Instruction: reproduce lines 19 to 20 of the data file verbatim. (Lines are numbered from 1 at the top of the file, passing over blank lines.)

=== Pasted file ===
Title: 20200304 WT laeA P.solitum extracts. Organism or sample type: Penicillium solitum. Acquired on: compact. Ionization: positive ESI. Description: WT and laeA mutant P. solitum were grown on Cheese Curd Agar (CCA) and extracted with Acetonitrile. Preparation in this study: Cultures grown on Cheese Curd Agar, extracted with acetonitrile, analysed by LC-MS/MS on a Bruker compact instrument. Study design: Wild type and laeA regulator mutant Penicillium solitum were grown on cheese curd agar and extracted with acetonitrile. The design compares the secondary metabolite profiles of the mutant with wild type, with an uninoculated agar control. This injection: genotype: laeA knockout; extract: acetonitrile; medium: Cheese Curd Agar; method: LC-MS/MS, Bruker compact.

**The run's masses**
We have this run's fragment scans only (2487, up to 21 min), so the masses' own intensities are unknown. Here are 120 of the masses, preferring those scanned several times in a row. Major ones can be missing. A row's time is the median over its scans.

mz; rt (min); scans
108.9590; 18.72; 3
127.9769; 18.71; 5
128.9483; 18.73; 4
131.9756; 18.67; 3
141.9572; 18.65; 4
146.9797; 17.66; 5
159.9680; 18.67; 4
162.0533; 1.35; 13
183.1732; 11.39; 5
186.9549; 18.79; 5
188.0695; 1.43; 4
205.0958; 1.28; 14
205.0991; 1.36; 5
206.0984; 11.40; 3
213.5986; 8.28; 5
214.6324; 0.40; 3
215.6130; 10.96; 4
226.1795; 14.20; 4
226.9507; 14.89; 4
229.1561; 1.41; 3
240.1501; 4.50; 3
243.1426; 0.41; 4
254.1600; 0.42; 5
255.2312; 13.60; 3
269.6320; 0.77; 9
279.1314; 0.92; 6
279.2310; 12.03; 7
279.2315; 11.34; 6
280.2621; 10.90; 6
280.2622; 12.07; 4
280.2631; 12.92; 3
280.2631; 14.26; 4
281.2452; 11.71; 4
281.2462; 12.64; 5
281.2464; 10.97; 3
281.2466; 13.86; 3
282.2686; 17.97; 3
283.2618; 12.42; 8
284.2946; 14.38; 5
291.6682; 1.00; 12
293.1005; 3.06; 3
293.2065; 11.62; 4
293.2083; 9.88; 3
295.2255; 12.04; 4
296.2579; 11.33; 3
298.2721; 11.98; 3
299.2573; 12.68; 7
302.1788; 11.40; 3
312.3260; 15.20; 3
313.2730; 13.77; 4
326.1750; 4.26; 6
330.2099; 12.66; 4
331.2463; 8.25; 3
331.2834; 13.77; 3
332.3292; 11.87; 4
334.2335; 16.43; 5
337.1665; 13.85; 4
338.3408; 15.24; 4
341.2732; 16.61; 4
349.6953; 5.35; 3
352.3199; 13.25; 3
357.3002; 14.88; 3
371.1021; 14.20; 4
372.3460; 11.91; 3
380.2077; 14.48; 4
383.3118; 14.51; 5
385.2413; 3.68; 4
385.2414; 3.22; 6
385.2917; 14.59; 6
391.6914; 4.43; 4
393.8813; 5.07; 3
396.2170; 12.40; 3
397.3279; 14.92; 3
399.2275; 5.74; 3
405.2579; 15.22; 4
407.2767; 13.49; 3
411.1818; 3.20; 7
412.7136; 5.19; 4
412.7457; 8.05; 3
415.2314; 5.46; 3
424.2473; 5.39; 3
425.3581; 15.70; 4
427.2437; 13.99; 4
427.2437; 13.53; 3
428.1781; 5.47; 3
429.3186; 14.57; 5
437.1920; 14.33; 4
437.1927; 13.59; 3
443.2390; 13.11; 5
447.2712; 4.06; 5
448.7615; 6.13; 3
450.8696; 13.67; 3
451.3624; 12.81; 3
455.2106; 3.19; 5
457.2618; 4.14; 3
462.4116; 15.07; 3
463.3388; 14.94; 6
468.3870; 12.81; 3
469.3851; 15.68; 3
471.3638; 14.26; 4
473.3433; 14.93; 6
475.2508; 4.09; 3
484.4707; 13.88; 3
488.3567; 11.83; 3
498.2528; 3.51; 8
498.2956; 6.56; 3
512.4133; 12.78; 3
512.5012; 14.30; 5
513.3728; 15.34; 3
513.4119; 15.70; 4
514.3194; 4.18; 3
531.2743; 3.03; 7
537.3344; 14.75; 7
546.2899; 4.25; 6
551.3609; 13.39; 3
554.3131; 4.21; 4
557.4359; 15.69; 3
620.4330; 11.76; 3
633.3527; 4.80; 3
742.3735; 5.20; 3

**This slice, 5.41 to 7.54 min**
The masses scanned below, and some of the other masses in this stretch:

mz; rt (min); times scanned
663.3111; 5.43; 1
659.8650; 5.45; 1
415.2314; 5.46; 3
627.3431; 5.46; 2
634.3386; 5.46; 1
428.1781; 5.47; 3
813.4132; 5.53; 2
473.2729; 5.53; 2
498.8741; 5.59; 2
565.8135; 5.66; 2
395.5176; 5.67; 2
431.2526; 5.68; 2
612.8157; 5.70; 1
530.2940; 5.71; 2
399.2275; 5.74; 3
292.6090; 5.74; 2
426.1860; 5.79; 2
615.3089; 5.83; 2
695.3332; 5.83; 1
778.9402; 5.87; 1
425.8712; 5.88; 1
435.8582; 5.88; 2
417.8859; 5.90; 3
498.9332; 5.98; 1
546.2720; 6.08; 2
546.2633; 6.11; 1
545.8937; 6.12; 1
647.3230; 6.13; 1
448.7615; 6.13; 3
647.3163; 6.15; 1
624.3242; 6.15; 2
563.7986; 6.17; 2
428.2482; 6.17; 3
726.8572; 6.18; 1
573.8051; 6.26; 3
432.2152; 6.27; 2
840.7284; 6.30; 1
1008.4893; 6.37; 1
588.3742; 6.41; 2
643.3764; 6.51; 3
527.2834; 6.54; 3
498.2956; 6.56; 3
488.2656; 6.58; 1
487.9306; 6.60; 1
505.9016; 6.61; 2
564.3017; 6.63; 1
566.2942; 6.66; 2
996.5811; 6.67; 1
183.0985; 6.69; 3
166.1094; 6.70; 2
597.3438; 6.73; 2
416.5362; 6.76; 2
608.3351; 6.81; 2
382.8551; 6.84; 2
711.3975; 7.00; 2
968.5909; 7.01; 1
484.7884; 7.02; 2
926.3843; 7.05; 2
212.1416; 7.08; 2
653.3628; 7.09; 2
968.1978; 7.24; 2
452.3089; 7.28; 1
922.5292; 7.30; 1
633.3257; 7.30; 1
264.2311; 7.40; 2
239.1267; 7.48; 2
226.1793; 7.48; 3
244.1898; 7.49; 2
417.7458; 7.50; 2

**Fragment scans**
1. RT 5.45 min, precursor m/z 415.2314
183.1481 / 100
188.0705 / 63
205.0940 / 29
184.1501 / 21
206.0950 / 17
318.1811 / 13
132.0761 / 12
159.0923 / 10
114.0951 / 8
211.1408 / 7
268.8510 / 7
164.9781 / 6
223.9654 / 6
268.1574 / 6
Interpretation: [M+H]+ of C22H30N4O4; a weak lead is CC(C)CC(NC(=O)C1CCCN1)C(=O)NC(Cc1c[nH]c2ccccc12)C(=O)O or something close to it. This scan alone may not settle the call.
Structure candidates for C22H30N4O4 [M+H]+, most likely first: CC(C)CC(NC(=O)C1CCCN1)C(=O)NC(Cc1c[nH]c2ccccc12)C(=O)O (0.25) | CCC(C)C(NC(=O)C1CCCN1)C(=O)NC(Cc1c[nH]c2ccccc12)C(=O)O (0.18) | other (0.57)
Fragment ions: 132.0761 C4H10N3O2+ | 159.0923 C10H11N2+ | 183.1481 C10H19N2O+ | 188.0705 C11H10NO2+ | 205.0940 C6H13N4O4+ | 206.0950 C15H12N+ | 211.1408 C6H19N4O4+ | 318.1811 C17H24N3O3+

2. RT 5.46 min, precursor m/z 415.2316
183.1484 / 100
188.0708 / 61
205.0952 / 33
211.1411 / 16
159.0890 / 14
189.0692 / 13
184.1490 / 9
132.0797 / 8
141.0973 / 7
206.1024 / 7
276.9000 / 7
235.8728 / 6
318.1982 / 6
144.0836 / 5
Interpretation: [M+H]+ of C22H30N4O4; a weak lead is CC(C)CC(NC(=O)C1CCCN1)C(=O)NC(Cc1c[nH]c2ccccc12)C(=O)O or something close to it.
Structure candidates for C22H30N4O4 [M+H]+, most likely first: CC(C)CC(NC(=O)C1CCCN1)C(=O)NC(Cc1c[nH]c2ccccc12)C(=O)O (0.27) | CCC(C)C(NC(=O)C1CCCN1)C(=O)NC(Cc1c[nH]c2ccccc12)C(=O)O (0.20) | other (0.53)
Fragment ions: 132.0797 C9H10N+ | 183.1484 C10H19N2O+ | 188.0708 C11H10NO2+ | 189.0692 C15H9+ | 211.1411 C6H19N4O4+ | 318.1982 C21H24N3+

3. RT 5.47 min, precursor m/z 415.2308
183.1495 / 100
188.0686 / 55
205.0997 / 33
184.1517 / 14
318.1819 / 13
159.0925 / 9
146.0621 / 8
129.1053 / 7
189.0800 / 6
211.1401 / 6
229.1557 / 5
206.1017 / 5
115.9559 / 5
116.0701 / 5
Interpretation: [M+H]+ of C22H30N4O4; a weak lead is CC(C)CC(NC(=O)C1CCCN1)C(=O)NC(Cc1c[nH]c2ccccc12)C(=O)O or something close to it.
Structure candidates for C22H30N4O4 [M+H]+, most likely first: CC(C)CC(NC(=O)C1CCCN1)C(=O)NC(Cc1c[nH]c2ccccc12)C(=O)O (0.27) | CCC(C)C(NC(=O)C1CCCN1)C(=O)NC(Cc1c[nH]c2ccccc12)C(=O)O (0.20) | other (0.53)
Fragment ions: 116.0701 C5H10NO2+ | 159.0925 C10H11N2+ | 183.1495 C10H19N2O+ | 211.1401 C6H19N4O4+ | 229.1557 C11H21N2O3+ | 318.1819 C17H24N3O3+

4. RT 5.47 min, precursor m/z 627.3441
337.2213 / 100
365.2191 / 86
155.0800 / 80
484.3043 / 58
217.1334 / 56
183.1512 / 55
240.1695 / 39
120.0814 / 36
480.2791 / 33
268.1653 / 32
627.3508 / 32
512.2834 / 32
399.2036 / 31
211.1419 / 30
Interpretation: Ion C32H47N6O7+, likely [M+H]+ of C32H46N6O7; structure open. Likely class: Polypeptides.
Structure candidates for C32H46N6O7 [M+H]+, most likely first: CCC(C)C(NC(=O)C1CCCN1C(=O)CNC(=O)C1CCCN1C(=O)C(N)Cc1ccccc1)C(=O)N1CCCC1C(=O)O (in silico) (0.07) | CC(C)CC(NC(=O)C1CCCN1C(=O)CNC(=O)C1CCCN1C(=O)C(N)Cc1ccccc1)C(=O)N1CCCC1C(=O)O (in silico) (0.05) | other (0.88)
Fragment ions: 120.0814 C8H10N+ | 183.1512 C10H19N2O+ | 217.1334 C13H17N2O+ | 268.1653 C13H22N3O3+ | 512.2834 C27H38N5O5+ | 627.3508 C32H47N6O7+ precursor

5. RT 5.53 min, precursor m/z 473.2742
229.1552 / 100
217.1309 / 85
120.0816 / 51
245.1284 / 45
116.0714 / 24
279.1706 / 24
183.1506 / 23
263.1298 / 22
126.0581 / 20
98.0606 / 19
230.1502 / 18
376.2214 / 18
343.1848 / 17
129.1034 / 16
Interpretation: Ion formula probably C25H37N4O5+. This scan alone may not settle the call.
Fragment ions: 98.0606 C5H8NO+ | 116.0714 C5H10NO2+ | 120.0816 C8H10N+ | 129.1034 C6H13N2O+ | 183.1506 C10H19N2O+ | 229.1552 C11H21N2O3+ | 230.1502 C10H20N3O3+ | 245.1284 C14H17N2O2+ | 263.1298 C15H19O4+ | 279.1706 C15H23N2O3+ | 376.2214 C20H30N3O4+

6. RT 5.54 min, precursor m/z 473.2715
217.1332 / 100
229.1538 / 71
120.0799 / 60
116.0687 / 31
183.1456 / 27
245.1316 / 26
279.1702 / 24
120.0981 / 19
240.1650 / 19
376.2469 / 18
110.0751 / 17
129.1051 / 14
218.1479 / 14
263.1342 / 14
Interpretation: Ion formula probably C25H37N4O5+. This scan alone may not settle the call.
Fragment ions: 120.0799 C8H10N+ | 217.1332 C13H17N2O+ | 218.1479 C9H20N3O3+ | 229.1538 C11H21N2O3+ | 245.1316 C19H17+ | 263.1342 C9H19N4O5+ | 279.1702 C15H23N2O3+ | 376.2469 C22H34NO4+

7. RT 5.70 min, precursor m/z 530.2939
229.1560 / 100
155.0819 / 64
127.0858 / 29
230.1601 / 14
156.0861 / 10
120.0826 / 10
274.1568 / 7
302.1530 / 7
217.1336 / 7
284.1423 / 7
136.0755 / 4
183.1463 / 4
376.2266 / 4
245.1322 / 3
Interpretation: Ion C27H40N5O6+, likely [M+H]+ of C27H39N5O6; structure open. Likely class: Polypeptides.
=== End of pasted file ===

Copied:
213.5986; 8.28; 5
214.6324; 0.40; 3